August 9 marks one year since police in Ferguson, Missouri, shot and killed unarmed teenager Michael Brown. With the anniversary looming this Sunday, Ferguson Municipal Public Library Director Scott Bonner is hoping for the best while preparing for the worst. Bonner, who has received awards for providing a safe harbor for residents during the Ferguson protests, spoke to ALA about how the past year has changed his library.
ALA: How are you feeling about the anniversary?
Scott Bonner: Worried. Not knowing is the worst part. There’s a possibility that we’ll see a big crowd of protesters, and if the police react strongly, things could get rough. We just don’t know. I tend to be optimistic, but I was also optimistic about the grand jury announcement (in November 2014), and we know how that turned out.
Are you taking any precautions?
Just trying to gather information: talking to people, paying attention to Twitter. Making sure everyone knows that we’re still here and still open for people.
When the shooting happened a year ago, you had been on this job for only five weeks. Now you’re preparing yourself for a possible similar situation, but you have so much more knowledge and experience than you did last year. What are you doing differently?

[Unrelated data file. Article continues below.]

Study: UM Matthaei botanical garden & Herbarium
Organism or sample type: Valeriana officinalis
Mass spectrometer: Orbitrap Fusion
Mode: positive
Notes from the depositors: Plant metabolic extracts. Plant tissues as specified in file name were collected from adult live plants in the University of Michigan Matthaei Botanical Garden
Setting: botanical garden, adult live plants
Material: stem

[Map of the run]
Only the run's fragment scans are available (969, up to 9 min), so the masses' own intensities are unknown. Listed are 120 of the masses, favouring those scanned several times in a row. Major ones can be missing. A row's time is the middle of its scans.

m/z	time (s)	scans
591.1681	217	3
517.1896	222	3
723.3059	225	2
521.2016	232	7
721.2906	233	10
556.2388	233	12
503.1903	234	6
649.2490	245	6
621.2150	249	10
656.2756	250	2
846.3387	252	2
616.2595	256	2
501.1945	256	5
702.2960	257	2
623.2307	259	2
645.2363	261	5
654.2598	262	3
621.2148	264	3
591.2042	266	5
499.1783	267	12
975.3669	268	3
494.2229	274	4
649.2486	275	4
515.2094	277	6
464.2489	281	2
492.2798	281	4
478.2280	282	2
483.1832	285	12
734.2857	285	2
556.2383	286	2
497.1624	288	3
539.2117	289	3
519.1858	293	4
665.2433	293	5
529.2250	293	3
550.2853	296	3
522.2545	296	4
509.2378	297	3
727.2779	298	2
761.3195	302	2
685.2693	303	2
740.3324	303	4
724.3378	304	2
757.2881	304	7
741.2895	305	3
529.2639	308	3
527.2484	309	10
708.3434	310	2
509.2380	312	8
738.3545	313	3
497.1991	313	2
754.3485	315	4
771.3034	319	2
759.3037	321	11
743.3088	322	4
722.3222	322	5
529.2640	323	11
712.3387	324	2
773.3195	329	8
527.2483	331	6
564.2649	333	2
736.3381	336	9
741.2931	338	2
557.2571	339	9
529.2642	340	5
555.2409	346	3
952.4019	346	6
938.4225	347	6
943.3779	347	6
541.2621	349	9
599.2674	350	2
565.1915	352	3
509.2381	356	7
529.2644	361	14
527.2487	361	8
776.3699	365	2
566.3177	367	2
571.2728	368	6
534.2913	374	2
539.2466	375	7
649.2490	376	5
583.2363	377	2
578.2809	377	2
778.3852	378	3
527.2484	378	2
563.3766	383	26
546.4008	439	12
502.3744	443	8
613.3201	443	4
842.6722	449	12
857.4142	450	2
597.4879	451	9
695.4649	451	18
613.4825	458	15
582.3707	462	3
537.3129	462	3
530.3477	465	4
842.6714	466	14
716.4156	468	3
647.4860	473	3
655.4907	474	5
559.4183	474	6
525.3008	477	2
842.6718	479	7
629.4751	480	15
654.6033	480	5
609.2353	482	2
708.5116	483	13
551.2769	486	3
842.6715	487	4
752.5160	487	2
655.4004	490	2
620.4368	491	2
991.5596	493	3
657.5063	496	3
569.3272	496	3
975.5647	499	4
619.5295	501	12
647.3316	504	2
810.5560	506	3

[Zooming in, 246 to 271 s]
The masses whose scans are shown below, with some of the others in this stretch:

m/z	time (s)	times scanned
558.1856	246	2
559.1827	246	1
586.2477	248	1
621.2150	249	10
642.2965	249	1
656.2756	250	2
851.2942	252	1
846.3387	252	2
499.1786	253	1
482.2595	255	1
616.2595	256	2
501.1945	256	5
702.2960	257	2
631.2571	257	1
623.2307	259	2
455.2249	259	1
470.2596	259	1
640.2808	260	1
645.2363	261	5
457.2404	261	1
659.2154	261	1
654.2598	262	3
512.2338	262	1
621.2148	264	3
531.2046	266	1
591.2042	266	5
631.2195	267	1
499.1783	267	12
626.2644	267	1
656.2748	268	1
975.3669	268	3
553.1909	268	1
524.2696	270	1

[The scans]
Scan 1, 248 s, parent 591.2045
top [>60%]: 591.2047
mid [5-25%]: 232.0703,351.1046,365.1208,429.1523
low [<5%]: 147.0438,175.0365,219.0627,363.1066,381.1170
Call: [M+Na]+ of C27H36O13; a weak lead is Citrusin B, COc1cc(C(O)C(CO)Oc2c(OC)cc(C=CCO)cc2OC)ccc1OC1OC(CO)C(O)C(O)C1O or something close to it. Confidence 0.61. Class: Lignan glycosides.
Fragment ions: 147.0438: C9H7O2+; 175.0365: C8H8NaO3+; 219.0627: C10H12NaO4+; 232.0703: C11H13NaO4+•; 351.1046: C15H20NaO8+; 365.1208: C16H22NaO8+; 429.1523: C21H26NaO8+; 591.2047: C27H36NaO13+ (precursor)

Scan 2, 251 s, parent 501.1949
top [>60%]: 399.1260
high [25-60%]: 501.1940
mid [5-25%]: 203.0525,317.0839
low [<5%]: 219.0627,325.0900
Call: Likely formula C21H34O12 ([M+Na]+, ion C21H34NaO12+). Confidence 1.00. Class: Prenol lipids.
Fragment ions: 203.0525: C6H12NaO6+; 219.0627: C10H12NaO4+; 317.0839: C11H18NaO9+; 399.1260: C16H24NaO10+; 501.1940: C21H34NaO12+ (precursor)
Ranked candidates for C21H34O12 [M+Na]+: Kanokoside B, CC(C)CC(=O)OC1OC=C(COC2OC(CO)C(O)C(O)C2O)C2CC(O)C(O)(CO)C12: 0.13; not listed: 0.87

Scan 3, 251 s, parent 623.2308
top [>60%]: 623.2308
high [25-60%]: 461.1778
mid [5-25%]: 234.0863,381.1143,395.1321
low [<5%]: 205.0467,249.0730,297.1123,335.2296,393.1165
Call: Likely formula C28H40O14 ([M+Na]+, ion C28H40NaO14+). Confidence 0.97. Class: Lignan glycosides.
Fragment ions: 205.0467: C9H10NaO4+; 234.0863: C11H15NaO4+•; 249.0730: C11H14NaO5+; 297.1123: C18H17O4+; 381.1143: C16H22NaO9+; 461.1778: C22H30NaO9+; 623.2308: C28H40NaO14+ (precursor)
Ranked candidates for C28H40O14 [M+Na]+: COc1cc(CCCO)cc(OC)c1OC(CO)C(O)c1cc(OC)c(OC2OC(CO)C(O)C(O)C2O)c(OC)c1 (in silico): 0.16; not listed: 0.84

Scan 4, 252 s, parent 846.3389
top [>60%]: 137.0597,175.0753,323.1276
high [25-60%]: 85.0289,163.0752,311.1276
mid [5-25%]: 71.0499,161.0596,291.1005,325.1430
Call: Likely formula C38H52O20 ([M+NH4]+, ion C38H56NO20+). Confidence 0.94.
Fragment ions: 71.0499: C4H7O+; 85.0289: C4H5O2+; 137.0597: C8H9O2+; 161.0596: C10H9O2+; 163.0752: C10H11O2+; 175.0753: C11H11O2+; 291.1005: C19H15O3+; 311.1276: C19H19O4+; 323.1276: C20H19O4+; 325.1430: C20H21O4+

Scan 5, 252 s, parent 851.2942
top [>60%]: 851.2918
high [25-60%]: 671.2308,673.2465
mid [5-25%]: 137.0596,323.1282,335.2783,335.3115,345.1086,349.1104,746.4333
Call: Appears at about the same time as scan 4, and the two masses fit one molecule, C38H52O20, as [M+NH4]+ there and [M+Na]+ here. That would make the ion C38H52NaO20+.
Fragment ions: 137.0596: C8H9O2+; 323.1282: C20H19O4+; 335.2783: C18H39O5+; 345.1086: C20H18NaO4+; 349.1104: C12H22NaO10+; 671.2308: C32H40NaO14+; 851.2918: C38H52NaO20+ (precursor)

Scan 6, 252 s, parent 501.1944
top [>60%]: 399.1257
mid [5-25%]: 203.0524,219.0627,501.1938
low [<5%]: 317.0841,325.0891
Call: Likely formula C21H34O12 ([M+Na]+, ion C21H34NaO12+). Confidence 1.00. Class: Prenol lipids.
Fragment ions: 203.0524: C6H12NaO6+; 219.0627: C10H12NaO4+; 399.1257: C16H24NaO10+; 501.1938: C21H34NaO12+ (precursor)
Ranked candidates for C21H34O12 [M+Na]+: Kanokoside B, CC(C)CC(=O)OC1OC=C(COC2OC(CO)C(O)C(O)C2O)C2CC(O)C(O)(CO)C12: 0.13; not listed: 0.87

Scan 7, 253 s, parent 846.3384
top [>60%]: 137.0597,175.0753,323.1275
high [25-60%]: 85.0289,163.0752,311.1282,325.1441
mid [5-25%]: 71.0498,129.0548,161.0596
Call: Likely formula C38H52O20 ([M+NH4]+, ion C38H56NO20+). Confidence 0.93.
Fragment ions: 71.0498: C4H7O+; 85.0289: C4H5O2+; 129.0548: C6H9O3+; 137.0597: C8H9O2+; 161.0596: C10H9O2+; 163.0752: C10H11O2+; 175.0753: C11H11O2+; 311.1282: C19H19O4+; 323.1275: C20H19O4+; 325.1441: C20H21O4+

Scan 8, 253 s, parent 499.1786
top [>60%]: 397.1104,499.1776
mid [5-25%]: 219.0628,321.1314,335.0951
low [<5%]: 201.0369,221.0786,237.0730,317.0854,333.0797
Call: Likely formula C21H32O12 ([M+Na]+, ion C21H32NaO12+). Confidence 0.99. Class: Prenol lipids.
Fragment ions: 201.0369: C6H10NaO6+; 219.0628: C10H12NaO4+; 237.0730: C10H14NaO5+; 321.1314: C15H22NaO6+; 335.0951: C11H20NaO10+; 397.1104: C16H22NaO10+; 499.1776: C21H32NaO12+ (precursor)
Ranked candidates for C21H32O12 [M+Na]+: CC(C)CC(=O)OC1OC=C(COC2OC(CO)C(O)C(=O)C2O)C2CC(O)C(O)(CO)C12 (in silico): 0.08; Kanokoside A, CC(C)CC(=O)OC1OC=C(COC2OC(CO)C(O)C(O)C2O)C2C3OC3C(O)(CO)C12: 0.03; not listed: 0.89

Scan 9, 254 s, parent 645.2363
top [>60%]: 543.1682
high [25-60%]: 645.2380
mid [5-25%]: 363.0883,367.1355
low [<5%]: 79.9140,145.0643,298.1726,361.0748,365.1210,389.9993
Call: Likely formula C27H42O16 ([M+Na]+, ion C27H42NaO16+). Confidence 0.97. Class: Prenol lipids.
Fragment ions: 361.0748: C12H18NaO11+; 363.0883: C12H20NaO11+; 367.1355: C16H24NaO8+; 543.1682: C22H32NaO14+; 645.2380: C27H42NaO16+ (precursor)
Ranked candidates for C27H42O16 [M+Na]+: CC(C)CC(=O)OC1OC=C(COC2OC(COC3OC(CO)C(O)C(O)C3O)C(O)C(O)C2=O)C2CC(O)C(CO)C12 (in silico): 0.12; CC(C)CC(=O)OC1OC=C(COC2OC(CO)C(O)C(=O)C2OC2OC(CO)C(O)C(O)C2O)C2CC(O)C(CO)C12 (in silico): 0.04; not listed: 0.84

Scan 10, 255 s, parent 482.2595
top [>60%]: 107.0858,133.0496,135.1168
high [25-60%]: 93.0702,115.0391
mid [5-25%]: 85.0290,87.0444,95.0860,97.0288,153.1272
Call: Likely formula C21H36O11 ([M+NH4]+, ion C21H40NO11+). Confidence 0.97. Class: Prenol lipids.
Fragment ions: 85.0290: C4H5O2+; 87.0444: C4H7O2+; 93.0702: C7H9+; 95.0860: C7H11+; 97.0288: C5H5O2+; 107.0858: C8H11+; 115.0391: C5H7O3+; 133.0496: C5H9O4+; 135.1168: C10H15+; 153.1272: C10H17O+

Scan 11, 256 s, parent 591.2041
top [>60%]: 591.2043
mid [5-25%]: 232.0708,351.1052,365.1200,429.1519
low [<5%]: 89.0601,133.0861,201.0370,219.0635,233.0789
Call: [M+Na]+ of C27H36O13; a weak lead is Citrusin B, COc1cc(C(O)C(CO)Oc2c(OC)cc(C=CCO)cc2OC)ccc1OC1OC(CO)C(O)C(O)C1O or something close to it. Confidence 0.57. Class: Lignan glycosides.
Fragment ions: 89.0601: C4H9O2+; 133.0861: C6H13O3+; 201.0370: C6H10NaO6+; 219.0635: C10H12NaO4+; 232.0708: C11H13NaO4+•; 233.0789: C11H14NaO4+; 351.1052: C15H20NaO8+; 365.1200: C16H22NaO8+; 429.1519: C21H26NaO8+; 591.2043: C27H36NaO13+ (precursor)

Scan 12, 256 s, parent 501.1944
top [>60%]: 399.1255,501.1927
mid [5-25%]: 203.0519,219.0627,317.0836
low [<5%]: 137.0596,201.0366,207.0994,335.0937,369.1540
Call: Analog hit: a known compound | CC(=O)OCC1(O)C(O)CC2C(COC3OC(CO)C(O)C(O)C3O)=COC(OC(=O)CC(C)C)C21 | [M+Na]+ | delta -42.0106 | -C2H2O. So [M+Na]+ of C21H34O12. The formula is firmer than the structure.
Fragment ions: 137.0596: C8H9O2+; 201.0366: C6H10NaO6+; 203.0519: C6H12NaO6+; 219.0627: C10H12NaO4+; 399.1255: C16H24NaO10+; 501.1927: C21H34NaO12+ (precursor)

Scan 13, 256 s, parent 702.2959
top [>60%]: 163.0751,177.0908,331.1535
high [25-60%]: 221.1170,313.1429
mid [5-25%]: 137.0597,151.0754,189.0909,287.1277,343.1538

I know more about the patterns that the protesters and the police use, so if anything happens, I’ll know what to expect. I also have a lot more networks with the community. I’ve had a lot of conversations over the past year—with community activists, police, city officials. It was hard to make those connections when the original protests broke out, because I couldn’t go out into the protests and talk to people. It was important for me to be neutral. We welcome every human being in Ferguson, and if the library is seen as partisan, some people won’t feel welcome anymore.
So, since I couldn’t go to them, I had to wait for people to come to me. And they did. I’ve had people from all different perspectives come into the library to talk, presumably because they feel comfortable in a library, and they feel comfortable talking to me. As a result, I know people now at the ground level who I can check in with. Right now, I’m asking them, “What do you know?” And they’ll say, “Nothing yet.” And I just say, “Okay, keep me updated.”
How do you feel your library has changed in the past year?
We are far, far more programming-oriented. I knew when I took this job that I was going to try to make the library more responsive to the community. I didn’t know we would have to do it at lightning speed.